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At Camp Humphreys, South Korea, workers prepare to pour concrete for part of a twin, six-story barracks-dining hall complex, set to open in February 2006. Each barracks building will house up to 204 troops at the U.S. Army helicopter base, which is set for major expansion in the coming years as the U.S. military shifts thousands of troops south into the Camp Humphreys area.

At Camp Humphreys, South Korea, workers prepare to pour concrete for part of a twin, six-story barracks-dining hall complex, set to open in February 2006. Each barracks building will house up to 204 troops at the U.S. Army helicopter base, which is set for major expansion in the coming years as the U.S. military shifts thousands of troops south into the Camp Humphreys area. (Courtesy of U.S. Army)

At Camp Humphreys, South Korea, workers prepare to pour concrete for part of a twin, six-story barracks-dining hall complex, set to open in February 2006. Each barracks building will house up to 204 troops at the U.S. Army helicopter base, which is set for major expansion in the coming years as the U.S. military shifts thousands of troops south into the Camp Humphreys area.

At Camp Humphreys, South Korea, workers prepare to pour concrete for part of a twin, six-story barracks-dining hall complex, set to open in February 2006. Each barracks building will house up to 204 troops at the U.S. Army helicopter base, which is set for major expansion in the coming years as the U.S. military shifts thousands of troops south into the Camp Humphreys area. (Courtesy of U.S. Army)

An artist's rendering of the twin six-story barracks-dining hall complex the Army is building at Camp Humphreys.

An artist's rendering of the twin six-story barracks-dining hall complex the Army is building at Camp Humphreys. (Courtesy of U.S. Army)

The Army at Camp Humphreys, South Korea, is building a twin six-story barracks-dining hall complex that will house and feed some of the thousands of additional troops eventually to be stationed at the base.

Set to open in February 2006, the $25 million project is one of many under way or planned for Camp Humphreys, a 1,230-acre U.S. Army helicopter base in the Anjung-ni section of Pyongtaek, about 45 miles south of Seoul, South Korea’s capital.

The complex is going up on a part of the base known as Zoeckler Station. Over the next two years, Camp Humphreys is slated for a major role in the U.S. military’s plans to reposition its forces on the Korean peninsula. Under agreements signed between the United States and South Korea, by 2007 the U.S. military will move from Yongsan Garrison in Seoul and shift the 7,000 troops there south to the Pyongtaek region.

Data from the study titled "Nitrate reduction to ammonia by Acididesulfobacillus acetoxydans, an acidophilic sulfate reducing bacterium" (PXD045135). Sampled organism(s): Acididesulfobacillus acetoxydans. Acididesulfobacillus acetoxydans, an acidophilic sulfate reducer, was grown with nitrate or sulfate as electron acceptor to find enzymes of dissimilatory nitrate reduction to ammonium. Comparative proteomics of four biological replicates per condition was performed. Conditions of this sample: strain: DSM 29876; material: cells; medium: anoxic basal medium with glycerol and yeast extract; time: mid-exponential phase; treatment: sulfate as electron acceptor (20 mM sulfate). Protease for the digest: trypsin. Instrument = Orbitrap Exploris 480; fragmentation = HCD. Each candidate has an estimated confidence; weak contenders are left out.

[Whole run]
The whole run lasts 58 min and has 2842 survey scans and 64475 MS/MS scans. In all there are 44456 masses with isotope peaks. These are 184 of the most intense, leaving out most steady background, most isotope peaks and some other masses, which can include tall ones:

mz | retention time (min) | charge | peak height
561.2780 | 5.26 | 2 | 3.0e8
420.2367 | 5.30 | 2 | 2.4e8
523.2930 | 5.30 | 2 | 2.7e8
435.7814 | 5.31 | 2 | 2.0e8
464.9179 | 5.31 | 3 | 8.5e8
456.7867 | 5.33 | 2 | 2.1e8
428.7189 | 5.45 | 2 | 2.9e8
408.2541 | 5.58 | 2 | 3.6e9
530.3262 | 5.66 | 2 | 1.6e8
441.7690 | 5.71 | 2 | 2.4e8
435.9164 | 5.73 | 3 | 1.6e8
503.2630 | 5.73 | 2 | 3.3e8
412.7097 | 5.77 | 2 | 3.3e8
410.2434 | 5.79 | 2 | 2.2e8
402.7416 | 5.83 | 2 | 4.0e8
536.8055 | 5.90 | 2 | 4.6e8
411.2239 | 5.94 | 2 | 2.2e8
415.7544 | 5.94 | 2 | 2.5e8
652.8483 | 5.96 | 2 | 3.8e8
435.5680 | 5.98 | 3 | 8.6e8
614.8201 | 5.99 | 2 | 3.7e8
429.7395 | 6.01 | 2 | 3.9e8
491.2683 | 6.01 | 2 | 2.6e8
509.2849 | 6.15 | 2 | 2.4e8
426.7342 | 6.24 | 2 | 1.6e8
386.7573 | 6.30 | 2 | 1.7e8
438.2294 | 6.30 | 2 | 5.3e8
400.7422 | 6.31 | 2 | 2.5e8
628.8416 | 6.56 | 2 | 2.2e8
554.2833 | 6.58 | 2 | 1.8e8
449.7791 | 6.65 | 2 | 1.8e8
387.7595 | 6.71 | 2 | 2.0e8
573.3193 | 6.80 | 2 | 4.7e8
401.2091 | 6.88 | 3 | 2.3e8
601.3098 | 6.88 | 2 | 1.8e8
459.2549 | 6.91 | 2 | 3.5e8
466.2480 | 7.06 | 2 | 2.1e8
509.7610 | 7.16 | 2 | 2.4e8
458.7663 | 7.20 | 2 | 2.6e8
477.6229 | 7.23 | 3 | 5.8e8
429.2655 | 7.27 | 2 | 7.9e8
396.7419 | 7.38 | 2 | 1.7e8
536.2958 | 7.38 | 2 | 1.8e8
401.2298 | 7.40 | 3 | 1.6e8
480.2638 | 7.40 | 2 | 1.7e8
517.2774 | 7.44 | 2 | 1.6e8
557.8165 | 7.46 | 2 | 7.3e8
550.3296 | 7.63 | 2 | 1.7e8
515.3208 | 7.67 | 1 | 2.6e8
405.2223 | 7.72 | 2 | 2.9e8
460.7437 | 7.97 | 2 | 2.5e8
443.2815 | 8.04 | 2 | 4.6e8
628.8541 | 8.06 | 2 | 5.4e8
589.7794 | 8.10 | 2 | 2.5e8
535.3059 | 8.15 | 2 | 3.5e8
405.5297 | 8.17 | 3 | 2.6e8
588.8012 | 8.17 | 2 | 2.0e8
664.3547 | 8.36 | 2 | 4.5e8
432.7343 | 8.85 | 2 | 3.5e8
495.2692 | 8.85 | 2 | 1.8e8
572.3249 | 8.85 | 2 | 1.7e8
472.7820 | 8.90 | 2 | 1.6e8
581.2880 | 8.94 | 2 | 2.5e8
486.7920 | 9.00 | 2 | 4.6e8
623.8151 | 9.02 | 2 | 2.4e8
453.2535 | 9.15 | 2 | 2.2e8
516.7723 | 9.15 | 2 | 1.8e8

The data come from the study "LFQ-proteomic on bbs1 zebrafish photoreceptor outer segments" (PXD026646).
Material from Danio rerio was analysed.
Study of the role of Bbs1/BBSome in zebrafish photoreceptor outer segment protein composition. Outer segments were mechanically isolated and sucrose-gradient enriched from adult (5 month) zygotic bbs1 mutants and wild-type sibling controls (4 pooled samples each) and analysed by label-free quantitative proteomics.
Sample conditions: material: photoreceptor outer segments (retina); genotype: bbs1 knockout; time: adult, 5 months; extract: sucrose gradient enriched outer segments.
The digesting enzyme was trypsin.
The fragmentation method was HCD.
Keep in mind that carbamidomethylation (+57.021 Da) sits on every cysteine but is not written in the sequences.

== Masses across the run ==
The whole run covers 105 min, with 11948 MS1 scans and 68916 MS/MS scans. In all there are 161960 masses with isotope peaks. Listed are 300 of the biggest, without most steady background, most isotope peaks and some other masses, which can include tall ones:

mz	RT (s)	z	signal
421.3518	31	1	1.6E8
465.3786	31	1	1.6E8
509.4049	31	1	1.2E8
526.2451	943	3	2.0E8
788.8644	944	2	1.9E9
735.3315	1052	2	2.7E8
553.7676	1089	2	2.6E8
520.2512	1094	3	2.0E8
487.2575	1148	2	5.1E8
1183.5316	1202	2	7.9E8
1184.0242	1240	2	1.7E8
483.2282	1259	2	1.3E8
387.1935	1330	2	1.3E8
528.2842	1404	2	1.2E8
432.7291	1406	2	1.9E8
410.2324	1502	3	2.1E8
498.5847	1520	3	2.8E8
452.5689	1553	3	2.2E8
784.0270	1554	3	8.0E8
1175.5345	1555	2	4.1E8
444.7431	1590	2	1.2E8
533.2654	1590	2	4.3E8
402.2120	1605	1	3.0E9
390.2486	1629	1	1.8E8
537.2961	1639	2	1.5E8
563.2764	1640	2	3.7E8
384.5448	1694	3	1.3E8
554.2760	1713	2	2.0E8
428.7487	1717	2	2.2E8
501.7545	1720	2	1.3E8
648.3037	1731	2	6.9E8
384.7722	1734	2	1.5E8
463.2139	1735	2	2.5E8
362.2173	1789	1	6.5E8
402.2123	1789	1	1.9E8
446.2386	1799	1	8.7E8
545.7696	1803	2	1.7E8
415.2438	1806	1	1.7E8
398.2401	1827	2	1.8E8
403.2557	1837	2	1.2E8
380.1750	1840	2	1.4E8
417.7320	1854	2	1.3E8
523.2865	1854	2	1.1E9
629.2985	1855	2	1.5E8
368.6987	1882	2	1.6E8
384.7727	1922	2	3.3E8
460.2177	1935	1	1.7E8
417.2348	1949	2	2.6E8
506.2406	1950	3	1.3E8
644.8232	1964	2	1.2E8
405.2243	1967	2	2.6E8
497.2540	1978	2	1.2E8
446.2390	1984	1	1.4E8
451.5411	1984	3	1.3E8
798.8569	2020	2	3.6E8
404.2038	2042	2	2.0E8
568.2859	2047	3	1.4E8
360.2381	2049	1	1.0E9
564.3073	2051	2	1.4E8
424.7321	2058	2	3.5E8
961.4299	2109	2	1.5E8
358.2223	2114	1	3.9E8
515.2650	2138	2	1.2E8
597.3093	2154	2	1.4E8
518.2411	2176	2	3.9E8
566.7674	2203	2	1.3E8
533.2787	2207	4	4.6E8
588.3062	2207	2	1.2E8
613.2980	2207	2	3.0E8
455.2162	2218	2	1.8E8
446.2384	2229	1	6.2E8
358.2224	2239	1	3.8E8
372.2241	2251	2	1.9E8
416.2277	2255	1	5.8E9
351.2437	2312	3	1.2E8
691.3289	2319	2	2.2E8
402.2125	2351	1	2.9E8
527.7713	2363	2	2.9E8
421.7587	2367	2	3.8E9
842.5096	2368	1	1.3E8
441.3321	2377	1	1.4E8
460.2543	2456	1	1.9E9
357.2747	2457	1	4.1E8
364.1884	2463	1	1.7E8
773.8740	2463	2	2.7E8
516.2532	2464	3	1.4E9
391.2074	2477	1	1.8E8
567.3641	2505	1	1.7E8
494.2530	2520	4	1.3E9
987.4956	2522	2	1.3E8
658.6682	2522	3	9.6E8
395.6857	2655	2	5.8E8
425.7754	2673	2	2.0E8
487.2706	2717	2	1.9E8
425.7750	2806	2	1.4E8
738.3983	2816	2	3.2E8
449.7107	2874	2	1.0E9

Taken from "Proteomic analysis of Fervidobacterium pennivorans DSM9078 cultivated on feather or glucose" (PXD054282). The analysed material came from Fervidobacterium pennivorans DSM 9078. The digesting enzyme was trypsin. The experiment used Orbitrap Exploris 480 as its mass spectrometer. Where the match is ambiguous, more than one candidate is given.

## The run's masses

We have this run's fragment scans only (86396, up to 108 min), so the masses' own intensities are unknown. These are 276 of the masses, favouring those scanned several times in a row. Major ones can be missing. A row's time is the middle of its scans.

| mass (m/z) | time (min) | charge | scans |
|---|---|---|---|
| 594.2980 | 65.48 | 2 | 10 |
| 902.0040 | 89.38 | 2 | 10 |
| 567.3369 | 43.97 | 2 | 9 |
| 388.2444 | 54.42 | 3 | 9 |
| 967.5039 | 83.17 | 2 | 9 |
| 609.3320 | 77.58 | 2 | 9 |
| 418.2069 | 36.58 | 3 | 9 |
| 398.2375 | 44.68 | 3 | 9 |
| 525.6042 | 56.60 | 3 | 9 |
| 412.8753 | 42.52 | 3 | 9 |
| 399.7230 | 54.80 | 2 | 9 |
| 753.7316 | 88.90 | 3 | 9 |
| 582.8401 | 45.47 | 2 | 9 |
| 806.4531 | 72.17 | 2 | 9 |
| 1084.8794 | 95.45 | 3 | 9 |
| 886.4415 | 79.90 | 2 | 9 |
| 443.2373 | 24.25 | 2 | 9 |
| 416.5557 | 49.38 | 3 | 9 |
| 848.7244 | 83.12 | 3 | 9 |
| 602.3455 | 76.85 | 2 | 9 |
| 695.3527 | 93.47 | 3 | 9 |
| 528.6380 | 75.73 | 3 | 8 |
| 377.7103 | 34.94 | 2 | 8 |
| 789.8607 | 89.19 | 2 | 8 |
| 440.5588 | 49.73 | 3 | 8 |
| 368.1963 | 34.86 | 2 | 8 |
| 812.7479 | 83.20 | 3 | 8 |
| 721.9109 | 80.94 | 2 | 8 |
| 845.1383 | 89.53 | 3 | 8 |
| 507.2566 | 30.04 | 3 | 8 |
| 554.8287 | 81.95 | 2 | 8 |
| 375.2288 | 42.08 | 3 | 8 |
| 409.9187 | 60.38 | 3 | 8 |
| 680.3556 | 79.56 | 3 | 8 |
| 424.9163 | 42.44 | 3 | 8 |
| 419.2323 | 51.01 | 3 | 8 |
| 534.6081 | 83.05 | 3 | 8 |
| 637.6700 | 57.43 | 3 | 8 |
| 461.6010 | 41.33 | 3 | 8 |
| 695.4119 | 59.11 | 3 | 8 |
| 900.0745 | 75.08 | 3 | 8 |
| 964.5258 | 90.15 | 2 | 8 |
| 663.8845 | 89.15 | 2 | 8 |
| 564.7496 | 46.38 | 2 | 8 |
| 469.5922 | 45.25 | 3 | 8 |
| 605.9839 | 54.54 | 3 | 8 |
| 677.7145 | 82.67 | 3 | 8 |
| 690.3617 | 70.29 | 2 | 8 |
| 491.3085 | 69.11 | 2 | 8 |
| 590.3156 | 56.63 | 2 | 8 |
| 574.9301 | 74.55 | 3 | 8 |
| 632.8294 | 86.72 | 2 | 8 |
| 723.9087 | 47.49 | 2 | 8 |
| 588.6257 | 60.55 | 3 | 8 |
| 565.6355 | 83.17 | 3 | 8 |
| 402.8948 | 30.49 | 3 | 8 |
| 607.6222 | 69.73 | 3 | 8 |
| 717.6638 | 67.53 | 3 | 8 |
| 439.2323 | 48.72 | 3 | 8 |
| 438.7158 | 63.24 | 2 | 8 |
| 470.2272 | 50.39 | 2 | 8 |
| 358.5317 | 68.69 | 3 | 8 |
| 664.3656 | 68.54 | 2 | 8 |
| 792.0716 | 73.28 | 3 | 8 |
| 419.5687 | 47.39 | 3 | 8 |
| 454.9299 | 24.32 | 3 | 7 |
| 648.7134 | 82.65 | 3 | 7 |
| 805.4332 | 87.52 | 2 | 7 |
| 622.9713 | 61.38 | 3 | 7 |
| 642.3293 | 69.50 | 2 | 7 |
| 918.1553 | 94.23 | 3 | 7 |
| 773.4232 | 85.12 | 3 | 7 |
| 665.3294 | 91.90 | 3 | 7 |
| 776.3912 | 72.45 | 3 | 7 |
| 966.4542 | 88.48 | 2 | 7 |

Outdoor volleyball and basketball courts and a covered picnic area also are planned for the complex.

Both barracks buildings will house 204 troops in 102 rooms.

Each room will have a bathroom and shower to be shared by the two occupants, and wiring for phone, Internet and cable TV service.

Also in each building will be two elevators. Besides rooms on all six floors, plans call for an exercise room, laundry room, and mud room on the first floor.

“It’s an area where they can come in from the field and clean their boots, their … equipment,” said Greg H. Reiff, resident engineer, U.S. Army Corps of Engineers’ Far East District resident office, Camp Humphreys. “It’s like a wash rack … gratings, hoses and hose bibs, so they don’t have to drag their gear into the barracks before they clean it,” Reiff said.

A common kitchen area is planned for the second floor; storage areas for the third, fourth and fifth; and a lounge for the sixth, Reiff said.

The one-story ground-floor dining hall will accommodate 800 diners. Among planned features are a carry-out food area and islands for a salad bar, hot and cold foods and other amenities now common in Army dining halls, Reiff said.

The Shin Il Construction Company Ltd., of Seoul, is building the complex under contract with the Corps of Engineers.

The project also will see construction of a communications building for the base and a set of electrical improvements.

“It’s good news because the facilities at Zoeckler Station are the older facilities and this will give a much better quality of life for the soldiers,” said Susan Barkley, public affairs chief for Camp Humphreys’ Area III Support Activity.

“We are anticipating more people who will need to be housed in that area,” she said.

Zoeckler Station currently is the site of the 527th Military Intelligence Battalion’s headquarters, said Barkley, but it was too early to know just which units ultimately would set up there.

“It would probably be for people who work in that vicinity and I don’t know if they would be MI or some other type of units,” Barkley said.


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